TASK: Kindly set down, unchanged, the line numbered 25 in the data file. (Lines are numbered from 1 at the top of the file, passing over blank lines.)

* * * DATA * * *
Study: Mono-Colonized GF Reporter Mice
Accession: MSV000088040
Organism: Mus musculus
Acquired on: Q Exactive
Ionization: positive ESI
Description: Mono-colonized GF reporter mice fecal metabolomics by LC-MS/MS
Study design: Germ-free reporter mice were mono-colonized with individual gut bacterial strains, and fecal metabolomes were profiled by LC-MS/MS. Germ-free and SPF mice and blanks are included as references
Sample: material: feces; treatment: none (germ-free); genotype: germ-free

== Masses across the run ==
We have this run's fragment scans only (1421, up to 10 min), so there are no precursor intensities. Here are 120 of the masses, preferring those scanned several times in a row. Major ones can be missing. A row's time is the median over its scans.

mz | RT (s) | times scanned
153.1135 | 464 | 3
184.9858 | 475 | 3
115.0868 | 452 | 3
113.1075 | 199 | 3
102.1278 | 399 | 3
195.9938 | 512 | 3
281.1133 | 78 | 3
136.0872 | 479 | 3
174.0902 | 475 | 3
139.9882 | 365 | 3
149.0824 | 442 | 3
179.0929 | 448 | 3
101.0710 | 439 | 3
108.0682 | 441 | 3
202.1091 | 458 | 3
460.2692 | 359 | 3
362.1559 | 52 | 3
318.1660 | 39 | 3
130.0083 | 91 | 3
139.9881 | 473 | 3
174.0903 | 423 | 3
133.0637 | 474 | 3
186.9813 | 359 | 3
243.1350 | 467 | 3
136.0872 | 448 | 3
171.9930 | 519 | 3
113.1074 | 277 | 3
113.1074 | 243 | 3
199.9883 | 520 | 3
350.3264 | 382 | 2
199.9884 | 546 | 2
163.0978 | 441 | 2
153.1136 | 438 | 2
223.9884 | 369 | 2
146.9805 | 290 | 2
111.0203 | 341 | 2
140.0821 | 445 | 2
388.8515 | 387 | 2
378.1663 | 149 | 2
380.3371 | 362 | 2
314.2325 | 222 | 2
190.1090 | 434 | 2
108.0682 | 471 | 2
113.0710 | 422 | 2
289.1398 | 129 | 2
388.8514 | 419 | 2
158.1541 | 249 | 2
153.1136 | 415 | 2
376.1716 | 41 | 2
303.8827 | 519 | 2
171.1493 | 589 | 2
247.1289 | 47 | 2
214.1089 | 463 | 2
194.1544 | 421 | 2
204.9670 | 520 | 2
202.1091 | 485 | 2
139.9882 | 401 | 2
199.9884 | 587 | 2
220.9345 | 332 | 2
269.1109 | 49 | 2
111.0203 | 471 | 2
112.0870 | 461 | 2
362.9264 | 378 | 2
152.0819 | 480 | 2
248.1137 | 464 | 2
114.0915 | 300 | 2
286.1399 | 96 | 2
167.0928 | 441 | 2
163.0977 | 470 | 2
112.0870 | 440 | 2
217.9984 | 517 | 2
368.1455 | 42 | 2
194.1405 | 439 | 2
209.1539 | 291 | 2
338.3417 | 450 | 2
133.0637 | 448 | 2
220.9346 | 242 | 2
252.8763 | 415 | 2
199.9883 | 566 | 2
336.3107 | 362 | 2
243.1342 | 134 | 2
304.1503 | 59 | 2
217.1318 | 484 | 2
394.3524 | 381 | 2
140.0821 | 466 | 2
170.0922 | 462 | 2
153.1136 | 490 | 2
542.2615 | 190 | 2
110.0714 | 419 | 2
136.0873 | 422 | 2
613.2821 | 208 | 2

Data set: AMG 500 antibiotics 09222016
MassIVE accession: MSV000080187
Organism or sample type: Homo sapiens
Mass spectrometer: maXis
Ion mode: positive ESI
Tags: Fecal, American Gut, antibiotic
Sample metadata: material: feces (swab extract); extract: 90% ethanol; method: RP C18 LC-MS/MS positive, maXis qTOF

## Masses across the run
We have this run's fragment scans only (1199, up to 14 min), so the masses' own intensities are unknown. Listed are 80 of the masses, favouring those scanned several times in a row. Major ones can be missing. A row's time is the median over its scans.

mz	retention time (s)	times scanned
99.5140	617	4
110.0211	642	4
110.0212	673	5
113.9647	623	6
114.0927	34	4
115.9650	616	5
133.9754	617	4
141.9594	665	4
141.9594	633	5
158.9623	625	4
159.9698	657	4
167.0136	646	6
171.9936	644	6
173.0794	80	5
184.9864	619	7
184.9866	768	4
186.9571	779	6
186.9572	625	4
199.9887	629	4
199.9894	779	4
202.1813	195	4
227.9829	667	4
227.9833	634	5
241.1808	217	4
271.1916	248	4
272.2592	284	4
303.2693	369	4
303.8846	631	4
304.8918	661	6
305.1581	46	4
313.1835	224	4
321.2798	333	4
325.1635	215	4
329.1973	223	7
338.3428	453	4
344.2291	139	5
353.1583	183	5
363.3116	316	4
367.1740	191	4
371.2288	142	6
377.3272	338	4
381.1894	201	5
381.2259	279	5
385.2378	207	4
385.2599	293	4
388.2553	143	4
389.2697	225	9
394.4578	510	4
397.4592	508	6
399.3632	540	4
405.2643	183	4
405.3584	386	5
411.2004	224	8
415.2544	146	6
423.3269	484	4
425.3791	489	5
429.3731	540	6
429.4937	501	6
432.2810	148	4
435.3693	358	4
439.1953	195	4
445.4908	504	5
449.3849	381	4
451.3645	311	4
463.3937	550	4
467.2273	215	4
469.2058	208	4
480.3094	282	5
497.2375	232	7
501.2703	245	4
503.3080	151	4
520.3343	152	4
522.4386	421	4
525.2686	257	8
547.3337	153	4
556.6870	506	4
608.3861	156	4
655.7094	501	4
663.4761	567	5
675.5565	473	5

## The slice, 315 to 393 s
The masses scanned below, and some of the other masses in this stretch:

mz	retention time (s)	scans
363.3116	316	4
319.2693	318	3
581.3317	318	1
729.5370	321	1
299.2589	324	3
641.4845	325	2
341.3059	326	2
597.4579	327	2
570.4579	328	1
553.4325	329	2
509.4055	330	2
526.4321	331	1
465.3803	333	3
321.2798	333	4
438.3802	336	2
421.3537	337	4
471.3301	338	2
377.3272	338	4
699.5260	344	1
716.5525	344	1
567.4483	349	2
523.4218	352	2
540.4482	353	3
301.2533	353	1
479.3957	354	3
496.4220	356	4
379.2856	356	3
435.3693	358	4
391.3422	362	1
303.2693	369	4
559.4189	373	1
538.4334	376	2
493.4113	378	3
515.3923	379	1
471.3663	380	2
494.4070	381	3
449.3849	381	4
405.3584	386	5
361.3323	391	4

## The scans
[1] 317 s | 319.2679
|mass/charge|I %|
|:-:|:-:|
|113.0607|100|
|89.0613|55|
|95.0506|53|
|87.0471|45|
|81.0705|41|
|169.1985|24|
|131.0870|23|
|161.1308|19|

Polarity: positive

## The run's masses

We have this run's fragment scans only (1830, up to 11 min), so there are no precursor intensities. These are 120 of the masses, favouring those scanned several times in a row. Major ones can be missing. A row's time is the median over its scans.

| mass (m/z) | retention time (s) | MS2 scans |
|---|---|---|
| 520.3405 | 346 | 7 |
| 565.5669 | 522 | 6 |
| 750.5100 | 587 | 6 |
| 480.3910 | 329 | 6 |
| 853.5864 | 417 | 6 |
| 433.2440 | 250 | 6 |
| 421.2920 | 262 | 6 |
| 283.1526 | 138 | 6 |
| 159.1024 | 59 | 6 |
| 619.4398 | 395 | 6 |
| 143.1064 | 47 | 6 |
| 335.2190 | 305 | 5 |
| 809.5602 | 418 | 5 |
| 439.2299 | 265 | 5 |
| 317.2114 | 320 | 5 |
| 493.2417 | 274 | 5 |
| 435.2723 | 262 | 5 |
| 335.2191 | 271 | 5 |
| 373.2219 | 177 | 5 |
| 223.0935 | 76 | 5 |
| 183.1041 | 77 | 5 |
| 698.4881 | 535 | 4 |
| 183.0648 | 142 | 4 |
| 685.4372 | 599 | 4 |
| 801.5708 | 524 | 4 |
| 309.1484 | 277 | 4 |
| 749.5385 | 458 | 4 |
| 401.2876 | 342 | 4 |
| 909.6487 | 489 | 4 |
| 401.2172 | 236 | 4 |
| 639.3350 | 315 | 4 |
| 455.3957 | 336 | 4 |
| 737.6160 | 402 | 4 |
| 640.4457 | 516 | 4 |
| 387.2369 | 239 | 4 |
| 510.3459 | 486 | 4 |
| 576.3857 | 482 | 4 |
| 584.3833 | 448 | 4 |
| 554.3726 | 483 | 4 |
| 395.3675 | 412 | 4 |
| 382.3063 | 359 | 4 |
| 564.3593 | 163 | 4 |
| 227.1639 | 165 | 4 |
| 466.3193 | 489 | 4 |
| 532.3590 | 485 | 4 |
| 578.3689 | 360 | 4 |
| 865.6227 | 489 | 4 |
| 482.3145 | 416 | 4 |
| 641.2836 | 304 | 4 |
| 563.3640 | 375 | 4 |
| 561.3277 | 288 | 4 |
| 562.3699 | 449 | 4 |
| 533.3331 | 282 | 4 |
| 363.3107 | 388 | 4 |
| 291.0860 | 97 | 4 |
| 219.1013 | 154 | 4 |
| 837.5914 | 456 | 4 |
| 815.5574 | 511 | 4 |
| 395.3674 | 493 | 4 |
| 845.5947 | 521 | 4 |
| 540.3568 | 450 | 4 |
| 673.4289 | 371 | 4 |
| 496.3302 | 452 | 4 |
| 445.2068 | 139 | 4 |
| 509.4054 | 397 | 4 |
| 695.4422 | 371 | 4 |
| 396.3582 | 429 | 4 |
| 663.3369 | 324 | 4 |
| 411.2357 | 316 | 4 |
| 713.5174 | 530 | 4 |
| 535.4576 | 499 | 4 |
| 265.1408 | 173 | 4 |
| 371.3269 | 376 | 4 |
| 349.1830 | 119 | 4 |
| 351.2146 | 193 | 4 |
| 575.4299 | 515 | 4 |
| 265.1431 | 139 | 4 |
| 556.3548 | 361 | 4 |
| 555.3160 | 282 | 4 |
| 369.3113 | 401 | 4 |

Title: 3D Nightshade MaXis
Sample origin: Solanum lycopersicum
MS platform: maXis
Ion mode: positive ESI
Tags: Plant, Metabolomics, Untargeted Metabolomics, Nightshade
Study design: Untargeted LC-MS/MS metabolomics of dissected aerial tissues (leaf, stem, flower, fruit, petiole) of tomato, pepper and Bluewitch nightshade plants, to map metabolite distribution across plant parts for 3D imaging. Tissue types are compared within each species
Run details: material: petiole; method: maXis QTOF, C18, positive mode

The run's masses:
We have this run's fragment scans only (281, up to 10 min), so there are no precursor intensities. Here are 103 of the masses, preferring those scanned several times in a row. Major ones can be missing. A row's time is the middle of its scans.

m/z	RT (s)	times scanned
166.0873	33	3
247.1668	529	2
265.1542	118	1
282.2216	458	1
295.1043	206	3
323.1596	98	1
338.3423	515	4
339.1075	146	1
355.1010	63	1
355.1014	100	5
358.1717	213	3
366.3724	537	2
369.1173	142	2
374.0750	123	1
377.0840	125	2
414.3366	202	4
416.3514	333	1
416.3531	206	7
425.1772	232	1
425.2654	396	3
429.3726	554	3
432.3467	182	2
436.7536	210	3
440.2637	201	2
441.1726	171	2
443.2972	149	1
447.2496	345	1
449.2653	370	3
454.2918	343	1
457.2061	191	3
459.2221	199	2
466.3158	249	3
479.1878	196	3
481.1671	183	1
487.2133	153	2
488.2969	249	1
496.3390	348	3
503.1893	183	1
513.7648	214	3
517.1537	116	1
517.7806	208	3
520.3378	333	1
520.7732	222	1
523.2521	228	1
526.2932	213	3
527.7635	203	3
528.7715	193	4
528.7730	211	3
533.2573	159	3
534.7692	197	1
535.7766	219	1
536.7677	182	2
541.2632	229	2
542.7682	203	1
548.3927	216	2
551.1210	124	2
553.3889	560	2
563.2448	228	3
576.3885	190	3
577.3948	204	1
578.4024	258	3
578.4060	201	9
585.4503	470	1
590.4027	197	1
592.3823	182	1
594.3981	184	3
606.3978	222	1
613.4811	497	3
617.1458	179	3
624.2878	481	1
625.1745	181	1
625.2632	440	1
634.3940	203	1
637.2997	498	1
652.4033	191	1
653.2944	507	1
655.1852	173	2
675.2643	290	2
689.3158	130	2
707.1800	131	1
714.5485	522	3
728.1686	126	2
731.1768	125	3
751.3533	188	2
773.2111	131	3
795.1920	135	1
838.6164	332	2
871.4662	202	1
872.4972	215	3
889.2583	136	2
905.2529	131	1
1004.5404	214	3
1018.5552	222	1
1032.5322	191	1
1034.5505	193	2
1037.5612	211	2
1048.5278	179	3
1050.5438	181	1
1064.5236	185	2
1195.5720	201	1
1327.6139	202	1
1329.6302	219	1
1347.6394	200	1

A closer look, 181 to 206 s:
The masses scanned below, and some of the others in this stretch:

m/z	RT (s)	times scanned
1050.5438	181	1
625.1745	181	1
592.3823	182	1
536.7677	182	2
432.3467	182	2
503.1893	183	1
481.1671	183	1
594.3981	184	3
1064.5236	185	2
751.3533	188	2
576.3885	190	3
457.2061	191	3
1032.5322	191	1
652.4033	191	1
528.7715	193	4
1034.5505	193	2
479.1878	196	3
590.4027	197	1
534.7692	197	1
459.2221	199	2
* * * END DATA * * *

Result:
108.0682 | 441 | 3